The Government has announced £1 billion of funding to support the electrification of UK vehicles and their supply chains. Is this figure sufficient? How should it be split between supply chains and gigafactories?

The UK has the right mechanisms in place to support investment in battery manufacture, but the quantum of support overall is not currently at the level of other European nations, particularly when higher land costs and energy costs are considered.

As noted above, a package of around £750mn per plant is likely needed to attract the first two or three investors in order to deliver the manufacturing at scale required.

In addition, the forward visibility of funding availability in the UK is poor due to short spending review periods. This disadvantages us with respect to leveraging private investment as we are unable to co-invest over the typical 5-10-year planning horizons used by industry and the typical 5-year horizons used by the investment community

It would be particularly useful to have early specifics on the commitment in the ‘Plan for growth’ to spend nearly £500 million to support the UK’s electric vehicle manufacturing industry in the next four years, as part of the £1 billion package of support for the development and mass-scale production of electric vehicle batteries and associated EV supply chain.

What steps should be taken to ensure the UK workforce has the necessary skills to staff gigafactories and their supporting supply chains?

As a result of effort springing from the Industrial Strategy of 2017, and predecessor initiatives such as the Automotive Council and the Catapults the UK research workforce has improved significantly, but does need to keep growing.

On manufacturing, we will have skills shortages running from Level 3 to level 7. A 2019 Faraday Institute study[10] suggests that by 2040 the UK will create

“83,000 new jobs by 2040, around 8,000 would be created in EV manufacturing, 26,000 jobs in battery manufacturing, 47,000 jobs in the battery supply chain and 2,000 jobs in battery R&D. The shift toward EVs will also necessitate the retraining of auxiliary personnel, including vehicle technicians, mechanics and electricians, as well as staff at service stations

Clearly, delivering the skills needed at scale for this shift will be a major challenge, and require co-ordination between HE and FE skills providers, Local Authorities, Training commissioner and employers.

The employer-led model for technical education proposed in the recent skills bill should help to support this shift, but it is key that standards are set to industry needs and that employers and providers are given funding and system flexibility needed to support skills adaption among both existing and new employees, perhaps through offering greater flexibility in use of the apprenticeships levy or by sectoral piloting of the lifetime loan entitlement for higher technical education, which is currently only planned to be introduced in 2025.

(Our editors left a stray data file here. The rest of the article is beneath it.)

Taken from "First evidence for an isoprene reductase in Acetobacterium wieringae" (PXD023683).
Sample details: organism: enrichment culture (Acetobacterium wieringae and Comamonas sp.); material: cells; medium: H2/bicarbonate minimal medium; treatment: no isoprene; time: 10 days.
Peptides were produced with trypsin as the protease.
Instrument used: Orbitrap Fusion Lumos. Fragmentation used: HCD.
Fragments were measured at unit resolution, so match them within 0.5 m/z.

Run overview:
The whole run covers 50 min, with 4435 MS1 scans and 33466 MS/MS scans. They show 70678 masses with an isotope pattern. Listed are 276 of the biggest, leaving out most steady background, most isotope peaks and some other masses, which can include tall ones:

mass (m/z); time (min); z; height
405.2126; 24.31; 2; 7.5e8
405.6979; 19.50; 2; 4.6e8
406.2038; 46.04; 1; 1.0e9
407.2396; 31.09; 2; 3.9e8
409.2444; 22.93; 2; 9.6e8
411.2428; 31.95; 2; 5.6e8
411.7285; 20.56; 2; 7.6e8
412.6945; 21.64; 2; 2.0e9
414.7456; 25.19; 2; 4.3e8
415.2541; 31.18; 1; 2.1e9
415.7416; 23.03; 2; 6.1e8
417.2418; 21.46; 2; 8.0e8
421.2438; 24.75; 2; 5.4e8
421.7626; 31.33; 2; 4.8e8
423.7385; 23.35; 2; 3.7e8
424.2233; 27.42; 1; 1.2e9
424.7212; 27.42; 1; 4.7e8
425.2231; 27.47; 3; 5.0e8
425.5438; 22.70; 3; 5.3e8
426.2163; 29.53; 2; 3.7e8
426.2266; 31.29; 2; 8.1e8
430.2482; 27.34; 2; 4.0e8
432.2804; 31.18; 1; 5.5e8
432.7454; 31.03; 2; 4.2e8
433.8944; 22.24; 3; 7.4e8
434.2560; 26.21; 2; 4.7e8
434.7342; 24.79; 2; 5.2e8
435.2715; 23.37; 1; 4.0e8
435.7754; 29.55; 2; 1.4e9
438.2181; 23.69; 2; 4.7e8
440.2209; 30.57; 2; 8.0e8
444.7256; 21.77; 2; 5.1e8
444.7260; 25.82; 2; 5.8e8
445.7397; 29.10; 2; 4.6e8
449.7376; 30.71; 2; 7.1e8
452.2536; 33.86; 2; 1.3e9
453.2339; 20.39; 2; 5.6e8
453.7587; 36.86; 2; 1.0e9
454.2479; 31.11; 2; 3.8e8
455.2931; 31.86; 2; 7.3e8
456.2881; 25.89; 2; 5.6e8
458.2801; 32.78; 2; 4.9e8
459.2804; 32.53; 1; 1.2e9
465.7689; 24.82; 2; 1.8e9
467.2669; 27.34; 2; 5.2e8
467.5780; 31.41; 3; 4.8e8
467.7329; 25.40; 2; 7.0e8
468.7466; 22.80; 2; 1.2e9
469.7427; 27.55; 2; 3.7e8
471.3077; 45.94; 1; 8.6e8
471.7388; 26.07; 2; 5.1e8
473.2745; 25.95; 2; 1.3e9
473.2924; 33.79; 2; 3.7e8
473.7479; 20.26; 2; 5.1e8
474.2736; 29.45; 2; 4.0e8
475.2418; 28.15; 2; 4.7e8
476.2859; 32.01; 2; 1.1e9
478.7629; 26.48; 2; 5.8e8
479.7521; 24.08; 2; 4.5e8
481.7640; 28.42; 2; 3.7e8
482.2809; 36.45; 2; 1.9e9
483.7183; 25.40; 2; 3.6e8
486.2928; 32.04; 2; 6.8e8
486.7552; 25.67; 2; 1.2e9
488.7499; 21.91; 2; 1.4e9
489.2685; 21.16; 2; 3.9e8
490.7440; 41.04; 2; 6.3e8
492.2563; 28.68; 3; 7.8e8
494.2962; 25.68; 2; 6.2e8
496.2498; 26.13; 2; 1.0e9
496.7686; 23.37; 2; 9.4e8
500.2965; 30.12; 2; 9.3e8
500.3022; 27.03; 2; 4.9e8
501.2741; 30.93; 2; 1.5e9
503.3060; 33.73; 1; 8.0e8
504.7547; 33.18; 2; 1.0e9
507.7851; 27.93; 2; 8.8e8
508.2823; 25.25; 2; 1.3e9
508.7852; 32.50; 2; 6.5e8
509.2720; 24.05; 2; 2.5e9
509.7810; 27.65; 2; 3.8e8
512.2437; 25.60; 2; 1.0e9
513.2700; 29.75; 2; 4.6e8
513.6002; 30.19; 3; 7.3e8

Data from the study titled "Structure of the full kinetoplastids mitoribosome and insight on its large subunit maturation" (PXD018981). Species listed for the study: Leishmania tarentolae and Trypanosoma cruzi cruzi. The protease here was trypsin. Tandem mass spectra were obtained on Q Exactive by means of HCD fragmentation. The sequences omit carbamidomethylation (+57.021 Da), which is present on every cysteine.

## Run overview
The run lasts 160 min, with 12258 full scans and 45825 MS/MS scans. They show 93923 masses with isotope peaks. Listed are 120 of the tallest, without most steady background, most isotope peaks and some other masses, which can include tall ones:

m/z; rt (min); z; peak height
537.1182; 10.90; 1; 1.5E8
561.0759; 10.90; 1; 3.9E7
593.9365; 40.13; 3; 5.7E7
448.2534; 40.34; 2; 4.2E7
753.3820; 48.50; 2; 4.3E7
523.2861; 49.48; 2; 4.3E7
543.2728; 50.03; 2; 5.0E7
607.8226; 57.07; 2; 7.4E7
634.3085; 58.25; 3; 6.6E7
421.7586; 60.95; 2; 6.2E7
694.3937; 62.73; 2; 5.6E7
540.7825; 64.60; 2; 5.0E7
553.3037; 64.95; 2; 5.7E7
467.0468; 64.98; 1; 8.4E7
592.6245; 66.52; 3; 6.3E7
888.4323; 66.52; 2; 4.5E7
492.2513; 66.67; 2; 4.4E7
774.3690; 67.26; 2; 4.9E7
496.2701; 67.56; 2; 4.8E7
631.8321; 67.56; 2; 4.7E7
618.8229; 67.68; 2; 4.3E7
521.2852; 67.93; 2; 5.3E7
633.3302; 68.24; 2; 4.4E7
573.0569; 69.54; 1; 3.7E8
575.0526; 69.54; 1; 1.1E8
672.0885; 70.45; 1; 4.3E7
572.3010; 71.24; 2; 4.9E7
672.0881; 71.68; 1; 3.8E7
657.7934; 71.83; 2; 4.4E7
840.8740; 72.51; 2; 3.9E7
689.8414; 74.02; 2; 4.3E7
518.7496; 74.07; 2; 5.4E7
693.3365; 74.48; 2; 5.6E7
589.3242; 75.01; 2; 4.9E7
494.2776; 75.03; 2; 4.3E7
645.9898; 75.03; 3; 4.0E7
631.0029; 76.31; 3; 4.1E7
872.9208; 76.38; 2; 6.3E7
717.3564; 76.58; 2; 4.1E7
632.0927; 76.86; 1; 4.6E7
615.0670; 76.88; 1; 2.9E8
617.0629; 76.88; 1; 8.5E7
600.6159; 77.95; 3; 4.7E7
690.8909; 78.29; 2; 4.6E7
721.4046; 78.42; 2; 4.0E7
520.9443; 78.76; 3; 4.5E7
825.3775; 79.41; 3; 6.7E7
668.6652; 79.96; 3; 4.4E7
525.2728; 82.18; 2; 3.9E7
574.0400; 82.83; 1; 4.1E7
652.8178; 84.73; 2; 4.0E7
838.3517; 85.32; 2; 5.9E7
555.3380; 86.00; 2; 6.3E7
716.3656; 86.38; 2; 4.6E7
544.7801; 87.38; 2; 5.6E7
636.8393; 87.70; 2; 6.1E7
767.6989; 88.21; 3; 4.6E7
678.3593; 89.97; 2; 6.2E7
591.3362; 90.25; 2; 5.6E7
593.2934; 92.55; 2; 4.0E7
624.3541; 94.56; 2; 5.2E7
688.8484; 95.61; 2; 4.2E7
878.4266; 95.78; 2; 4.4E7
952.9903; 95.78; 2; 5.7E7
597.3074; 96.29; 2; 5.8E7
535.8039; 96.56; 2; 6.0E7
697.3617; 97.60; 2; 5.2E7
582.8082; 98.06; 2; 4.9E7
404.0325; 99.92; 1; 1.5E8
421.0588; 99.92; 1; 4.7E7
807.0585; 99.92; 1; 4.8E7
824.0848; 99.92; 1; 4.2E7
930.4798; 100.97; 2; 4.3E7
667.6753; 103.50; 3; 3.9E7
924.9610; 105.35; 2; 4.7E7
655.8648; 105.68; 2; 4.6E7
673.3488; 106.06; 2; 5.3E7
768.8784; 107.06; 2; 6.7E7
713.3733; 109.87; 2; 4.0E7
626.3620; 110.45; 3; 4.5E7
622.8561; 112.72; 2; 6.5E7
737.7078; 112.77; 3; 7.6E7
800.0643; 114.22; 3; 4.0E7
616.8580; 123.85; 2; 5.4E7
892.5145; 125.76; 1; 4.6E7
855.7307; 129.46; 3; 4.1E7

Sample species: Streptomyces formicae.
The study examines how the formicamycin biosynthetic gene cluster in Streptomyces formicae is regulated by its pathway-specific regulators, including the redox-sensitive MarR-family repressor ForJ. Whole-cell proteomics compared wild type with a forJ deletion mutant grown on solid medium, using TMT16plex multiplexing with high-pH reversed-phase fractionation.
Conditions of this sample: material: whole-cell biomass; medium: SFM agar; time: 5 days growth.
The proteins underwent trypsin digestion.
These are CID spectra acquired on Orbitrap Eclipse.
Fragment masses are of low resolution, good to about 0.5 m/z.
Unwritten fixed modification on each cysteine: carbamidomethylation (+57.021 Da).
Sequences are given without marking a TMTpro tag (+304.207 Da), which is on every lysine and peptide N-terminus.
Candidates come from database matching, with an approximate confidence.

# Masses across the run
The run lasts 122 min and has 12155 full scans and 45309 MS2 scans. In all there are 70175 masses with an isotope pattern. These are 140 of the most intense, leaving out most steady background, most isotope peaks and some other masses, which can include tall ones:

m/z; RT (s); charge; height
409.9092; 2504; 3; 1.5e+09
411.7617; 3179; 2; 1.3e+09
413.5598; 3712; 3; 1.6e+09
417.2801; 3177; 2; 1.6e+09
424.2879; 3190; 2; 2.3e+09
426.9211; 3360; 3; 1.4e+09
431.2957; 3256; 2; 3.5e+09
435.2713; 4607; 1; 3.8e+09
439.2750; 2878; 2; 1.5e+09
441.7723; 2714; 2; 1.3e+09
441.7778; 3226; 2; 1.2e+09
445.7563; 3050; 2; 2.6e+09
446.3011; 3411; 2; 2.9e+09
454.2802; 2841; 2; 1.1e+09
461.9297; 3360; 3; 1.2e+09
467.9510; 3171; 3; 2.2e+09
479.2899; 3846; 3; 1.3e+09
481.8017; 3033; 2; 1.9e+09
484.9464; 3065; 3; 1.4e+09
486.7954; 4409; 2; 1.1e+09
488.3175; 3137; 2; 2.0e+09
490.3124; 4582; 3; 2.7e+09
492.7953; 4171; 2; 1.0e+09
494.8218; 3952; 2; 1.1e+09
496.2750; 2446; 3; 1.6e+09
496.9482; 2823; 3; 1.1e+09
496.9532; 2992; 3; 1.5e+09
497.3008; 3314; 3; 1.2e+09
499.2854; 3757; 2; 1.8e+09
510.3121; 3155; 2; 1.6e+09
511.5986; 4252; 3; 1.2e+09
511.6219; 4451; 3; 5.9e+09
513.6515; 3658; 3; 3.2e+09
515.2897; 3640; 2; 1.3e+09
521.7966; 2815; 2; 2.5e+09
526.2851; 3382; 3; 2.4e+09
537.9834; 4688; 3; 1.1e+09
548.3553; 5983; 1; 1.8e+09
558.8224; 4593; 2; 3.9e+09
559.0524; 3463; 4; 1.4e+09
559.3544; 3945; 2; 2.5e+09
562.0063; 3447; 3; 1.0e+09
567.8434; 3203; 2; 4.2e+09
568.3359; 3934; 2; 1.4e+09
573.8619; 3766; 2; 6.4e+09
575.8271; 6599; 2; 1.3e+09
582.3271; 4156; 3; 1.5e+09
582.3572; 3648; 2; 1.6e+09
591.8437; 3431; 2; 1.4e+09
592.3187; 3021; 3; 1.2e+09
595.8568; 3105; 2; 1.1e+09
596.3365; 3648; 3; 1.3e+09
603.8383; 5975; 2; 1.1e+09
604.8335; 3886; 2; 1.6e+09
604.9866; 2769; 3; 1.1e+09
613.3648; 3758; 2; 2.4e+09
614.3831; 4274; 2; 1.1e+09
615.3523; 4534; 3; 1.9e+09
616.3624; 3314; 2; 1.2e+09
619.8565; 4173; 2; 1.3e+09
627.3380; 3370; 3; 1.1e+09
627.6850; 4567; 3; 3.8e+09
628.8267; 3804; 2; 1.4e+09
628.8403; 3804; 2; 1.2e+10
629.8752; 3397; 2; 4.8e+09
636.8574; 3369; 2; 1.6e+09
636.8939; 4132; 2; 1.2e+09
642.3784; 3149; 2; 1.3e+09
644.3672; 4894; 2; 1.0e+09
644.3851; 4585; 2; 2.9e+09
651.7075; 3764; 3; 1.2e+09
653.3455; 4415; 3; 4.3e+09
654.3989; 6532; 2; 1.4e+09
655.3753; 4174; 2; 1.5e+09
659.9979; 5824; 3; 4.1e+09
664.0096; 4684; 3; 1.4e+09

What action can Government take to support growth of secondary markets to extend lifetime use of EV batteries? What steps should be taken to ensure that EV batteries are recycled at the end of their lives and not simply sent to landfill?

The growth of the electric vehicle market highlights the need for effective recycling and reuse of Batteries and associated systems.

A recent report by WMG modelled that by 2040, the UK will require 567,000 tonnes of cell production, requiring 131,000 tonnes of cathodic metals. Recycling can potentially supply 22% of this demand (assuming a 60% recycling rate and 40% reuse or remanufacture).[11]

A recent report from the High Value Manufacturing Catapult sets out the scale of the opportunity.

“By 2040, the UK will require 140GWh worth of cell production capability, representing 567,000 tonnes of cell production, requiring 131,000 tonnes of cathodic metals. Recycling can supply 22% of this demand (assuming a 60% recycling rate and 40% reuse or remanufacture”[12].

The UK does not currently have a Battery recycling facility at scale. Across Europe, there are a number of industrial and pilot facilities being developed.

For example, REDUX, based in Bremerhaven, Germany , has set up a commercial battery recycling facility, capable of recycling 10,000t of Li-Ion batteries per year.

Equally as important as Battery recycling is ensuring Battery second life applications.

In the auto sector the typical battery warranty is 8 years to 80% of range and power. Most will go longer than this, but vehicles with smaller batteries will be the first to be retired from automotive use, as the impact of only offering 80% of range is far greater if the original range is <100km.

Typically, temperature, storage and frequency management on grid is less demanding than in automotive, to the point that used auto batteries could be deployed in grid storage, domestic or work applications and still offer 6-10 years of useful life. The main challenge for these second life applications is the cost associated with the triage and repurposing of the battery pack.